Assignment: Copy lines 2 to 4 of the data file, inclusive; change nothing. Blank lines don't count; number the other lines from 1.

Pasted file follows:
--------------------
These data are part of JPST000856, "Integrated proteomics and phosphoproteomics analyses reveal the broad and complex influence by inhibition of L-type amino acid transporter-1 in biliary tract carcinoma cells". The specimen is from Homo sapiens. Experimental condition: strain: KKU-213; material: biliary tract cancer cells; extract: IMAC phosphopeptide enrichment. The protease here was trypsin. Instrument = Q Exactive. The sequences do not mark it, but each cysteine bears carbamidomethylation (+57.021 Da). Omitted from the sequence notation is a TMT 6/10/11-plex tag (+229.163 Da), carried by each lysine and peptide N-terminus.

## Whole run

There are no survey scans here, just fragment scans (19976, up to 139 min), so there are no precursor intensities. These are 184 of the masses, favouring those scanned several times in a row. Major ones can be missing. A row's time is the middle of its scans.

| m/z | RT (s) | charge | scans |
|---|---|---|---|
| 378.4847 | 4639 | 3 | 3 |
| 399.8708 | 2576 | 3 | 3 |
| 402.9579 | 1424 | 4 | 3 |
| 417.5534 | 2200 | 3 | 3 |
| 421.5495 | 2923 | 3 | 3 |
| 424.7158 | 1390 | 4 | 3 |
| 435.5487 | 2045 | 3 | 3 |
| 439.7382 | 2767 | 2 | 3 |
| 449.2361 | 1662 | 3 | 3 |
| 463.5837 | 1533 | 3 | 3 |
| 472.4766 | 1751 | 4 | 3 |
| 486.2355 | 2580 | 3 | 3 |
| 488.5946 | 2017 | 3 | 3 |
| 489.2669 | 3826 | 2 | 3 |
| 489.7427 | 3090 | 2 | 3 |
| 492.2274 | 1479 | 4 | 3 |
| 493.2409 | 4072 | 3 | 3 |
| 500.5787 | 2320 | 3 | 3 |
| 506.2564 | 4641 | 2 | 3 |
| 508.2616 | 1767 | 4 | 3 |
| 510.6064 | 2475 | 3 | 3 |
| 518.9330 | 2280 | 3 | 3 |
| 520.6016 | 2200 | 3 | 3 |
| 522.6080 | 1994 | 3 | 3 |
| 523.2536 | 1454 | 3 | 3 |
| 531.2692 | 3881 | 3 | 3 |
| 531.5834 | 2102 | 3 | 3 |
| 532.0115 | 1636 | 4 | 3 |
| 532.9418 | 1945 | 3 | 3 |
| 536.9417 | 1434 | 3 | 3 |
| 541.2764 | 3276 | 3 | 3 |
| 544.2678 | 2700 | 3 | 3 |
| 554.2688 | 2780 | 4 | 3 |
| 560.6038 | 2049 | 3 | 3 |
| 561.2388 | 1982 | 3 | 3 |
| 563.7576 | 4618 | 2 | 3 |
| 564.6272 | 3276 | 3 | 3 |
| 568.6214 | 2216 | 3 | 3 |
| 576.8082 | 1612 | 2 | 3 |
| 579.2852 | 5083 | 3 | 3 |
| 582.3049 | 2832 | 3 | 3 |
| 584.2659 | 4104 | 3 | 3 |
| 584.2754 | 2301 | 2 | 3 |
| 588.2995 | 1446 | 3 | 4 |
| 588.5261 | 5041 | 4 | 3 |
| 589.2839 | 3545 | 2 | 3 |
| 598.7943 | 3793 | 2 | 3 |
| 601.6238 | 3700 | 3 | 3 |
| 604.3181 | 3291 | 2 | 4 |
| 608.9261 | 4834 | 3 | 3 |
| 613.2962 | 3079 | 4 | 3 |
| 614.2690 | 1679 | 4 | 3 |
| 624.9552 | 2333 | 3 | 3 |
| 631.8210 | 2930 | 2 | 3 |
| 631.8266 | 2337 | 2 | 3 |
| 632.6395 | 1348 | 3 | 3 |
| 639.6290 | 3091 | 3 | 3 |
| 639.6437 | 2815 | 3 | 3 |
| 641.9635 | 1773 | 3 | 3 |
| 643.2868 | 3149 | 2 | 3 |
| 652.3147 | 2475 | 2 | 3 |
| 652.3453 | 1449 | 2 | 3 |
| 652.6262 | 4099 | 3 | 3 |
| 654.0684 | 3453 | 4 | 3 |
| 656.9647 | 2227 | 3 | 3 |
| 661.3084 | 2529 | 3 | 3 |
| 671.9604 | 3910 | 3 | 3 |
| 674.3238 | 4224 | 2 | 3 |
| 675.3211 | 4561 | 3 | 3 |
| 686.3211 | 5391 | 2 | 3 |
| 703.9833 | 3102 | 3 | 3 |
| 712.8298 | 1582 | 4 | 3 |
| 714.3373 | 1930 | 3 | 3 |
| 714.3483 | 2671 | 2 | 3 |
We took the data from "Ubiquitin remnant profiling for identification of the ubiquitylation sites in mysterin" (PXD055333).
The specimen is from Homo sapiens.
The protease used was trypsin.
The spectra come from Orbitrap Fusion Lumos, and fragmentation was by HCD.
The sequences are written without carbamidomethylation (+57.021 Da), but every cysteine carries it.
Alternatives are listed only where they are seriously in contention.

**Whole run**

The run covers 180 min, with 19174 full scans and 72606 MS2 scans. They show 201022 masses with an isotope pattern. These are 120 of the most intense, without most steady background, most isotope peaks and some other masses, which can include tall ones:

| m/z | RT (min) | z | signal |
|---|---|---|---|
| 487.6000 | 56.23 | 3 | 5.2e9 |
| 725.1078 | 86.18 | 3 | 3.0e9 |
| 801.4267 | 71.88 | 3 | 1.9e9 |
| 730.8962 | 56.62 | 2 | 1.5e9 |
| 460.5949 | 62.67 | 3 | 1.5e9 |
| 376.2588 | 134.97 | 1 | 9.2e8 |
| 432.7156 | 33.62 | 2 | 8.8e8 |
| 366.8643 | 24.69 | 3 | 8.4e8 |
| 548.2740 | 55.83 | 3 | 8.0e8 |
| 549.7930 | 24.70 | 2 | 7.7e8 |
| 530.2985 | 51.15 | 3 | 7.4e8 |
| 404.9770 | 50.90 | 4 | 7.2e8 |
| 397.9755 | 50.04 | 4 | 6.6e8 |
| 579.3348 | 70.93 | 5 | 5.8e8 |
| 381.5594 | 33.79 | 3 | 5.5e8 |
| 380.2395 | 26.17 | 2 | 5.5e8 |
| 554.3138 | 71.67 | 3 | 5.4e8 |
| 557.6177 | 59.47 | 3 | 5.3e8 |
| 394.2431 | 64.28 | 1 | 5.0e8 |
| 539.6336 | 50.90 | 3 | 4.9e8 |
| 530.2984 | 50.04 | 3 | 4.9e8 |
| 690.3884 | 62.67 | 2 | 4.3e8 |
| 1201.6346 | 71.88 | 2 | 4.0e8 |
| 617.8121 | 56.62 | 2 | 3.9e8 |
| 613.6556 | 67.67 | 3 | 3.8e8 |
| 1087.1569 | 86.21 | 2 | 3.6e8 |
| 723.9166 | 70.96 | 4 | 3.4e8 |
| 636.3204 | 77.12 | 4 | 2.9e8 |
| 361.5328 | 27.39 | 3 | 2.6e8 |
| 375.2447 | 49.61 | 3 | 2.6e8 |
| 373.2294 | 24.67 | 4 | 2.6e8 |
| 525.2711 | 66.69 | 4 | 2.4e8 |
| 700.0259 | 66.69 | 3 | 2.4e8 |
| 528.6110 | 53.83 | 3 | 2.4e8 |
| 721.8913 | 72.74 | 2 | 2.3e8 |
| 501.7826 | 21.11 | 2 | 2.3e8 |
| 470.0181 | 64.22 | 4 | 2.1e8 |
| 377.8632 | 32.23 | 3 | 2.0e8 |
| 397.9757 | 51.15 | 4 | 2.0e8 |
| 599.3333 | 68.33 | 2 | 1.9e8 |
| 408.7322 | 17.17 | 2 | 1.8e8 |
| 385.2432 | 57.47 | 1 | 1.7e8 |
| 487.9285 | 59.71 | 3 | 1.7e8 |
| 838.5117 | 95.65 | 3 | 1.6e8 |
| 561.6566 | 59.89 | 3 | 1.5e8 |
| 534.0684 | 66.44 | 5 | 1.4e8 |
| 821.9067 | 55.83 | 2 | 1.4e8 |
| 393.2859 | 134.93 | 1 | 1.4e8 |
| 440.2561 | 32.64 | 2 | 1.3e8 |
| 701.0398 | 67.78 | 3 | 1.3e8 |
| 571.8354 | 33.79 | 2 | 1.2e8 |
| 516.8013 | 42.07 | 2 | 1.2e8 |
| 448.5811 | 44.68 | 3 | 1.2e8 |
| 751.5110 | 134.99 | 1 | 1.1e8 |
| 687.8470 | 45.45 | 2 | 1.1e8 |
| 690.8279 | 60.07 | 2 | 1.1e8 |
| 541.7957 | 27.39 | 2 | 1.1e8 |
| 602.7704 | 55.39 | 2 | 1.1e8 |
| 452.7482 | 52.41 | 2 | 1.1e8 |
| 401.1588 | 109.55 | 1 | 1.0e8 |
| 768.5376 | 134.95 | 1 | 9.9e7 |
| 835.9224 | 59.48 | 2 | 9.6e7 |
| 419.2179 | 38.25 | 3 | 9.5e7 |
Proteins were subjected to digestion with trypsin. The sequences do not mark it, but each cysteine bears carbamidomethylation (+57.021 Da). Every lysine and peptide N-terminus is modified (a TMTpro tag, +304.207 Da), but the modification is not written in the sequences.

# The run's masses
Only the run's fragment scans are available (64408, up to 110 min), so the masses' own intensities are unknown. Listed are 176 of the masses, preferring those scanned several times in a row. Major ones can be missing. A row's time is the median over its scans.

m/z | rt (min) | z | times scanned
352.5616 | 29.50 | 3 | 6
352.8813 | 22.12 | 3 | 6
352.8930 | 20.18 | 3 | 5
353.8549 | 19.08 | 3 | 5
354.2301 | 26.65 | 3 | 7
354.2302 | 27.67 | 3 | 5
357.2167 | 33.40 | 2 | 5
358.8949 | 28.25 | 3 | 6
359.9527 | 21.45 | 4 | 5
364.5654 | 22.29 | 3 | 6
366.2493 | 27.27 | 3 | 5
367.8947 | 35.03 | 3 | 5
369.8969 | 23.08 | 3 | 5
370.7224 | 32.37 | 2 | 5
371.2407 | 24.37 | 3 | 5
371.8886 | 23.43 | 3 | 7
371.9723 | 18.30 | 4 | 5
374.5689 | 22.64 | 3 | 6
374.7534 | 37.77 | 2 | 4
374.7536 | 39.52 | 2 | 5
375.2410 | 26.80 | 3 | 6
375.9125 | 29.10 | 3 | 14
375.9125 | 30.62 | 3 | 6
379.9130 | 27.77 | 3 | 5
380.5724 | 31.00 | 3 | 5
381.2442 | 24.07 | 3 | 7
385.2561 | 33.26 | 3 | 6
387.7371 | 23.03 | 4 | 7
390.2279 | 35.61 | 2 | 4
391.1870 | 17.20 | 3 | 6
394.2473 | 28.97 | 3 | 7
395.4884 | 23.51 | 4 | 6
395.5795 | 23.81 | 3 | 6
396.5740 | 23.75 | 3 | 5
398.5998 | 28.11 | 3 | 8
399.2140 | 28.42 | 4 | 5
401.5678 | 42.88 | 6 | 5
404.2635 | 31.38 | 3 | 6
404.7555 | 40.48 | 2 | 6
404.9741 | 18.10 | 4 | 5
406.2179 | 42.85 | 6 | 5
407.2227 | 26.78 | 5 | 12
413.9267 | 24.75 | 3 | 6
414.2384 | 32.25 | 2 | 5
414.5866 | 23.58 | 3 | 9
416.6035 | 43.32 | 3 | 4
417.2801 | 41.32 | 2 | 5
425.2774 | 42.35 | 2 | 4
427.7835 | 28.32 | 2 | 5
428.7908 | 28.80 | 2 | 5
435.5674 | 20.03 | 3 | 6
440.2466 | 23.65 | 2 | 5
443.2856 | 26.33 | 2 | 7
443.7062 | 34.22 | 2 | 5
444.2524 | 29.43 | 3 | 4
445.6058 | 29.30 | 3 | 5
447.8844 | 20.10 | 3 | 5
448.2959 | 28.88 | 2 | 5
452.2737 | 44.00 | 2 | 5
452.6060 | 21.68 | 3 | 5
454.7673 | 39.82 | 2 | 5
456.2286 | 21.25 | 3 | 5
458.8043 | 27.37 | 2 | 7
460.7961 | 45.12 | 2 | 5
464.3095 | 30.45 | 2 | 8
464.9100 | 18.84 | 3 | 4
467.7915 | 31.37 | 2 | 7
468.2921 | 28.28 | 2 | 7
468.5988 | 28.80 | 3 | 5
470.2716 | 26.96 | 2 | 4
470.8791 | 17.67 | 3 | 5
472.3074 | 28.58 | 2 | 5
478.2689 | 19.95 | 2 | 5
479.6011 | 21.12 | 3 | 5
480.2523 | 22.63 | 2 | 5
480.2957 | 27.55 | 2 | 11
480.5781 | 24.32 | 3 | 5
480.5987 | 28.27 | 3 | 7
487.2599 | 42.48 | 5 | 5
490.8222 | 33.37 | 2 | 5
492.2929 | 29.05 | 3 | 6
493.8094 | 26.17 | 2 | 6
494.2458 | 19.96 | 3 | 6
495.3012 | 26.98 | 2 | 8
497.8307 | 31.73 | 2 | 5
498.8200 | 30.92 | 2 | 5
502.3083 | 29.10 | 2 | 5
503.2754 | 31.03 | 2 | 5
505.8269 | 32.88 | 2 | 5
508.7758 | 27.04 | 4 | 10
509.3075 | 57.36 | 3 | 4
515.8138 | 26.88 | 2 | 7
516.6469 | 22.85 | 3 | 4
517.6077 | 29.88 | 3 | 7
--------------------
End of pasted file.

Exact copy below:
## Whole run

There are no survey scans here, just fragment scans (19976, up to 139 min), so there are no precursor intensities. These are 184 of the masses, favouring those scanned several times in a row. Major ones can be missing. A row's time is the middle of its scans.

| m/z | RT (s) | charge | scans |